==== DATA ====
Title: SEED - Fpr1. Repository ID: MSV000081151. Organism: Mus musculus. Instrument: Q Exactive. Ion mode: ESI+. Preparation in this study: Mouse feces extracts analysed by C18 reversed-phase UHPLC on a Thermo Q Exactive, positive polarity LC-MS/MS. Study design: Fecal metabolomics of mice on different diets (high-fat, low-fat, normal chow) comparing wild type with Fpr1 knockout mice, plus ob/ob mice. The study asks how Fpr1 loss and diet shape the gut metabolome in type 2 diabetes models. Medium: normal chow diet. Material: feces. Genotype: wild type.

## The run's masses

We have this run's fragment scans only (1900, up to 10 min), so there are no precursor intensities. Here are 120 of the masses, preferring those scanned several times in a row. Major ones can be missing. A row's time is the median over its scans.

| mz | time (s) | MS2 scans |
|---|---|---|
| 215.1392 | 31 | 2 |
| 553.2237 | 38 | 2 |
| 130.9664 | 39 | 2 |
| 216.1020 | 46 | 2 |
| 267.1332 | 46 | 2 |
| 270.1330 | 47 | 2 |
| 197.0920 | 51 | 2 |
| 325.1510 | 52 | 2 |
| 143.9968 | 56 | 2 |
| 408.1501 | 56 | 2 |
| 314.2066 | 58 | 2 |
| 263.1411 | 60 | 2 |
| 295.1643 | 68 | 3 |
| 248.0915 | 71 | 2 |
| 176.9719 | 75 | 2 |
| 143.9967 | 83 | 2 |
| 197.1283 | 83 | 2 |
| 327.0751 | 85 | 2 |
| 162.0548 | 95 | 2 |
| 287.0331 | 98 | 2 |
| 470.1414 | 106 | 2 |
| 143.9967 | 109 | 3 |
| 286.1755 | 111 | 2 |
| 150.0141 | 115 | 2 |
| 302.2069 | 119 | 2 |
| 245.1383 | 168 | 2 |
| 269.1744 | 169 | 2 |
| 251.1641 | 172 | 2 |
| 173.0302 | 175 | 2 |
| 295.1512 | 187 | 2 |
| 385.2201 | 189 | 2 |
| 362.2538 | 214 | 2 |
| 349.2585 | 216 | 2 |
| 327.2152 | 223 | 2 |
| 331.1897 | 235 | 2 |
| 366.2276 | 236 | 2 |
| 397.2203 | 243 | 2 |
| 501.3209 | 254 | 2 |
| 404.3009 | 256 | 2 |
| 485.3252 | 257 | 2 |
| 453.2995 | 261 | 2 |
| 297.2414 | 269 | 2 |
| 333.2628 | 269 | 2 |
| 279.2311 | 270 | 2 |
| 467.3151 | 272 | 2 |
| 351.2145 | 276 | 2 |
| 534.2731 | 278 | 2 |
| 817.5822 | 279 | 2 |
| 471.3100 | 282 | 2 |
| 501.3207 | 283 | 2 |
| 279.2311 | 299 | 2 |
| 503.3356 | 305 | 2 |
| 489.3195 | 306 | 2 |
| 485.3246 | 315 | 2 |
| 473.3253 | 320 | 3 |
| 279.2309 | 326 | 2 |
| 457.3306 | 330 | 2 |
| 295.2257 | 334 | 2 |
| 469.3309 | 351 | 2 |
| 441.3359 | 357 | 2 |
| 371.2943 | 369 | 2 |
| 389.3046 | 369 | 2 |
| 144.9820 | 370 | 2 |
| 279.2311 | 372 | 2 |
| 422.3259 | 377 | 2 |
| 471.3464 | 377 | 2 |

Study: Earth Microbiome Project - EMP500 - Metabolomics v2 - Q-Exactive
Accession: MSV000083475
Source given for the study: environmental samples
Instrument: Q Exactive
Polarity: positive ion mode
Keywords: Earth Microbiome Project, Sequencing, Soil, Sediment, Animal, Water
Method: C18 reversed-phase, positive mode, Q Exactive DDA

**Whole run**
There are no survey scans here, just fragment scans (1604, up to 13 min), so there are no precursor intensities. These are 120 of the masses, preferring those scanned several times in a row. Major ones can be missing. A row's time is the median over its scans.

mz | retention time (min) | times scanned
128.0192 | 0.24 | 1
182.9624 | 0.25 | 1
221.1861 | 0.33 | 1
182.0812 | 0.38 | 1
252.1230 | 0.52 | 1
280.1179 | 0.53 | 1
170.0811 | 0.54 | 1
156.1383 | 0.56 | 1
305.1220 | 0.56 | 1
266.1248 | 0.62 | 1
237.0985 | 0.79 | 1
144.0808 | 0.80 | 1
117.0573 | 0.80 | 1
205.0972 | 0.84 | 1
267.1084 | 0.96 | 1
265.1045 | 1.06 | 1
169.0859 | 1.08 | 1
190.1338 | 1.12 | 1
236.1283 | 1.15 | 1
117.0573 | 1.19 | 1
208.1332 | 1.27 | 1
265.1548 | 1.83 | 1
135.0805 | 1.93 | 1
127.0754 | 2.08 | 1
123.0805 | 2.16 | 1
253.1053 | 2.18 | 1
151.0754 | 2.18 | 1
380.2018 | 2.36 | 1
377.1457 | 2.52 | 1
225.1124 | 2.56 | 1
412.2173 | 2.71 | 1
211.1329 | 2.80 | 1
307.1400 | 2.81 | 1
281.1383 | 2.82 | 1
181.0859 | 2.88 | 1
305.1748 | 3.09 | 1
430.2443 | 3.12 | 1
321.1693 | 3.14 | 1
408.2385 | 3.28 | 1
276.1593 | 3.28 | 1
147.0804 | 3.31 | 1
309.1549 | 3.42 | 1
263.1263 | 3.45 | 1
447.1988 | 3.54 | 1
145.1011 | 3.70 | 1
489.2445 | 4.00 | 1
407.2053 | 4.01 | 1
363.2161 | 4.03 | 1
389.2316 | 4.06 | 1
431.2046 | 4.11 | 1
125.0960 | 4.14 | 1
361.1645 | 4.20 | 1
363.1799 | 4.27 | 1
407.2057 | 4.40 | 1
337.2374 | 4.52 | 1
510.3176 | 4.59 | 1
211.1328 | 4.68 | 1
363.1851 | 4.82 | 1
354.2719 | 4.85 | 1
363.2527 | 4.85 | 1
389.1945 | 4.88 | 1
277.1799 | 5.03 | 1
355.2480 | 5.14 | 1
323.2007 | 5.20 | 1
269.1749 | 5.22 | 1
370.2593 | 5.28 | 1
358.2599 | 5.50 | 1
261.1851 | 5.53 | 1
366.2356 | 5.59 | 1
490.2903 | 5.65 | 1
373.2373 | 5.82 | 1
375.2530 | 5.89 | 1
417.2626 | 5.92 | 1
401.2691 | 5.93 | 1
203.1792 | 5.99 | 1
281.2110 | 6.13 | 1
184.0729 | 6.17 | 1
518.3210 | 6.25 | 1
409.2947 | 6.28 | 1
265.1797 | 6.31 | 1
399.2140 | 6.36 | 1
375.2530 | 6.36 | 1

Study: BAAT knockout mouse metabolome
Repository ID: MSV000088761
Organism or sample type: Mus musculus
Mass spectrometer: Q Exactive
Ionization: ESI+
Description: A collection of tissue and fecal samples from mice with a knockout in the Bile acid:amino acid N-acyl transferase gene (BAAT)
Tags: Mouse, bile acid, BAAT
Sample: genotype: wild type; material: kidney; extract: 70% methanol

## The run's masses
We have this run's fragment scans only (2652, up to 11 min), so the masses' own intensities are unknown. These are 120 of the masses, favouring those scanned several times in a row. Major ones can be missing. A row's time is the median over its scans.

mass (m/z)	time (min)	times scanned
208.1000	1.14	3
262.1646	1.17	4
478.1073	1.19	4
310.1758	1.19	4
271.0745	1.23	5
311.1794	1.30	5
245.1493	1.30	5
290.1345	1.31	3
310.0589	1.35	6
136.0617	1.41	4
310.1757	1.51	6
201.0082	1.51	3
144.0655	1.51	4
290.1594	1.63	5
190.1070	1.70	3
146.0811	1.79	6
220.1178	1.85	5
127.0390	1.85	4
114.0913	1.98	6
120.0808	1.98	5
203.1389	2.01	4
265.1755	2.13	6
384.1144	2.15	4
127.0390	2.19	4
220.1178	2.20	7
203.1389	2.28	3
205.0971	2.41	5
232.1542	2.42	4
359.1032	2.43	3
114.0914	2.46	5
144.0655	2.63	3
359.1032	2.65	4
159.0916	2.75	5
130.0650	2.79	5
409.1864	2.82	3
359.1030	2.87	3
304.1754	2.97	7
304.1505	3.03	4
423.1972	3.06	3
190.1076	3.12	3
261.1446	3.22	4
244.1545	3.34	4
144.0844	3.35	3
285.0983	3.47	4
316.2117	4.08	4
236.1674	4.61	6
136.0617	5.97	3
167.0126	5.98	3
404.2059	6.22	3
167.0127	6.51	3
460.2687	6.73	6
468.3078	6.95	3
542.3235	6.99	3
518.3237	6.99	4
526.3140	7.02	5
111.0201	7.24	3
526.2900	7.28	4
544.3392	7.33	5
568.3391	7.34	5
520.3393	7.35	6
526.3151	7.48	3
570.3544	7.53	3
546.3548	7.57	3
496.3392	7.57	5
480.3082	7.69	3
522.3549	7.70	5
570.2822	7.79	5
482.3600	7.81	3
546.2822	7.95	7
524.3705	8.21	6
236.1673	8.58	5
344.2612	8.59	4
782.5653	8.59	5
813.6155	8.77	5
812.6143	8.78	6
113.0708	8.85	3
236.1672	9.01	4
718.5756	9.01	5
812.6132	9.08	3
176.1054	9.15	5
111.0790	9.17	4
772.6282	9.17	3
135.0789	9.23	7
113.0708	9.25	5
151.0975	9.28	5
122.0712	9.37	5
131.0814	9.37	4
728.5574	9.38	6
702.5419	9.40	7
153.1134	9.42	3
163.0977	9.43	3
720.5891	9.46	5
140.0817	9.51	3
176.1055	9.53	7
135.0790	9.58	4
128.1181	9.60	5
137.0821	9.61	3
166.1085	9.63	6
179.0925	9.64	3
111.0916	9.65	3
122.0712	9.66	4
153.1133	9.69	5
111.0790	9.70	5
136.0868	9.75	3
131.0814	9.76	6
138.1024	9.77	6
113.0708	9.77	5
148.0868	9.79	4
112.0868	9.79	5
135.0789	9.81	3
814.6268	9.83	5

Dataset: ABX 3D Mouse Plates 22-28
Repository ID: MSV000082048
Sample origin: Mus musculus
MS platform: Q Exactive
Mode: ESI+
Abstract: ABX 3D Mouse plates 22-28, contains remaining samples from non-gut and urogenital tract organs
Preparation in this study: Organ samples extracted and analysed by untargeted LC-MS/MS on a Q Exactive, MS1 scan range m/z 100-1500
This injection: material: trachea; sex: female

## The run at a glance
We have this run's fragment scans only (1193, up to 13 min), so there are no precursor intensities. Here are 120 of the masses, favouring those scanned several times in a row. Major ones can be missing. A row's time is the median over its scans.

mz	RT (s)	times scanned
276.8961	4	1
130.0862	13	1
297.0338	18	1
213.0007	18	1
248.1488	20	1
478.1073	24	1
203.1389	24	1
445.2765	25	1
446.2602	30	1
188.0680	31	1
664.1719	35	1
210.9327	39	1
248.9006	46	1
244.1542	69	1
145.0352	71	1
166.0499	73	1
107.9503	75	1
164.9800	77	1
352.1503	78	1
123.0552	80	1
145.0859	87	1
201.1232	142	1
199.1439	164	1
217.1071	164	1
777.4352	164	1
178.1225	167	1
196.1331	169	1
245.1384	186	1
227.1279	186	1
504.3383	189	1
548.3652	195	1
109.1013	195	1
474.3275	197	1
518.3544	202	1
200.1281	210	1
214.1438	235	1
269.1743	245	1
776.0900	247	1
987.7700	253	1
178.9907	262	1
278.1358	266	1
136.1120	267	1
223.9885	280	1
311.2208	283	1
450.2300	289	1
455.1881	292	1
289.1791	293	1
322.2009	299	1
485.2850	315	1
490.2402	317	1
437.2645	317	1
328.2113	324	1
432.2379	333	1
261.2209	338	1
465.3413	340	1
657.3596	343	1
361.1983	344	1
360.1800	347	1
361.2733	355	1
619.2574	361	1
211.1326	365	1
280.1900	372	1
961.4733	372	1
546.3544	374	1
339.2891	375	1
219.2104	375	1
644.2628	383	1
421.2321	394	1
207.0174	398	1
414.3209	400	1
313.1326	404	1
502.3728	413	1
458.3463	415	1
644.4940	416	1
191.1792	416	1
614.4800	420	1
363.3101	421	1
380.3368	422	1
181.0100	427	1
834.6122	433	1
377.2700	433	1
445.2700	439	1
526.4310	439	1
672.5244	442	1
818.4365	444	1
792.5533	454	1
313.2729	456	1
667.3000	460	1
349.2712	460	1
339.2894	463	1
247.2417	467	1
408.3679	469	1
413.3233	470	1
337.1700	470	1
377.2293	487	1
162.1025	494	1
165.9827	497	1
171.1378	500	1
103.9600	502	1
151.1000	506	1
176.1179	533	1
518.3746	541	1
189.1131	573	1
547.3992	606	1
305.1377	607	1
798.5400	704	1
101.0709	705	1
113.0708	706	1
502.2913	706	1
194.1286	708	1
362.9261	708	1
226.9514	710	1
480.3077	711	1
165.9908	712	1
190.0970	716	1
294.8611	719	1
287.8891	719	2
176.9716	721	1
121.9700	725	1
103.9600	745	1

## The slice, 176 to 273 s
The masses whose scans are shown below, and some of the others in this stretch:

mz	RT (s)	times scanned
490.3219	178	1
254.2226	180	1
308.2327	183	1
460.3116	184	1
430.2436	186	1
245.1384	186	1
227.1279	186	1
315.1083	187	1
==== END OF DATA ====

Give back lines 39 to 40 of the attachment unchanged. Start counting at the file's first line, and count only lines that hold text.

| 327.2152 | 223 | 2 |
| 331.1897 | 235 | 2 |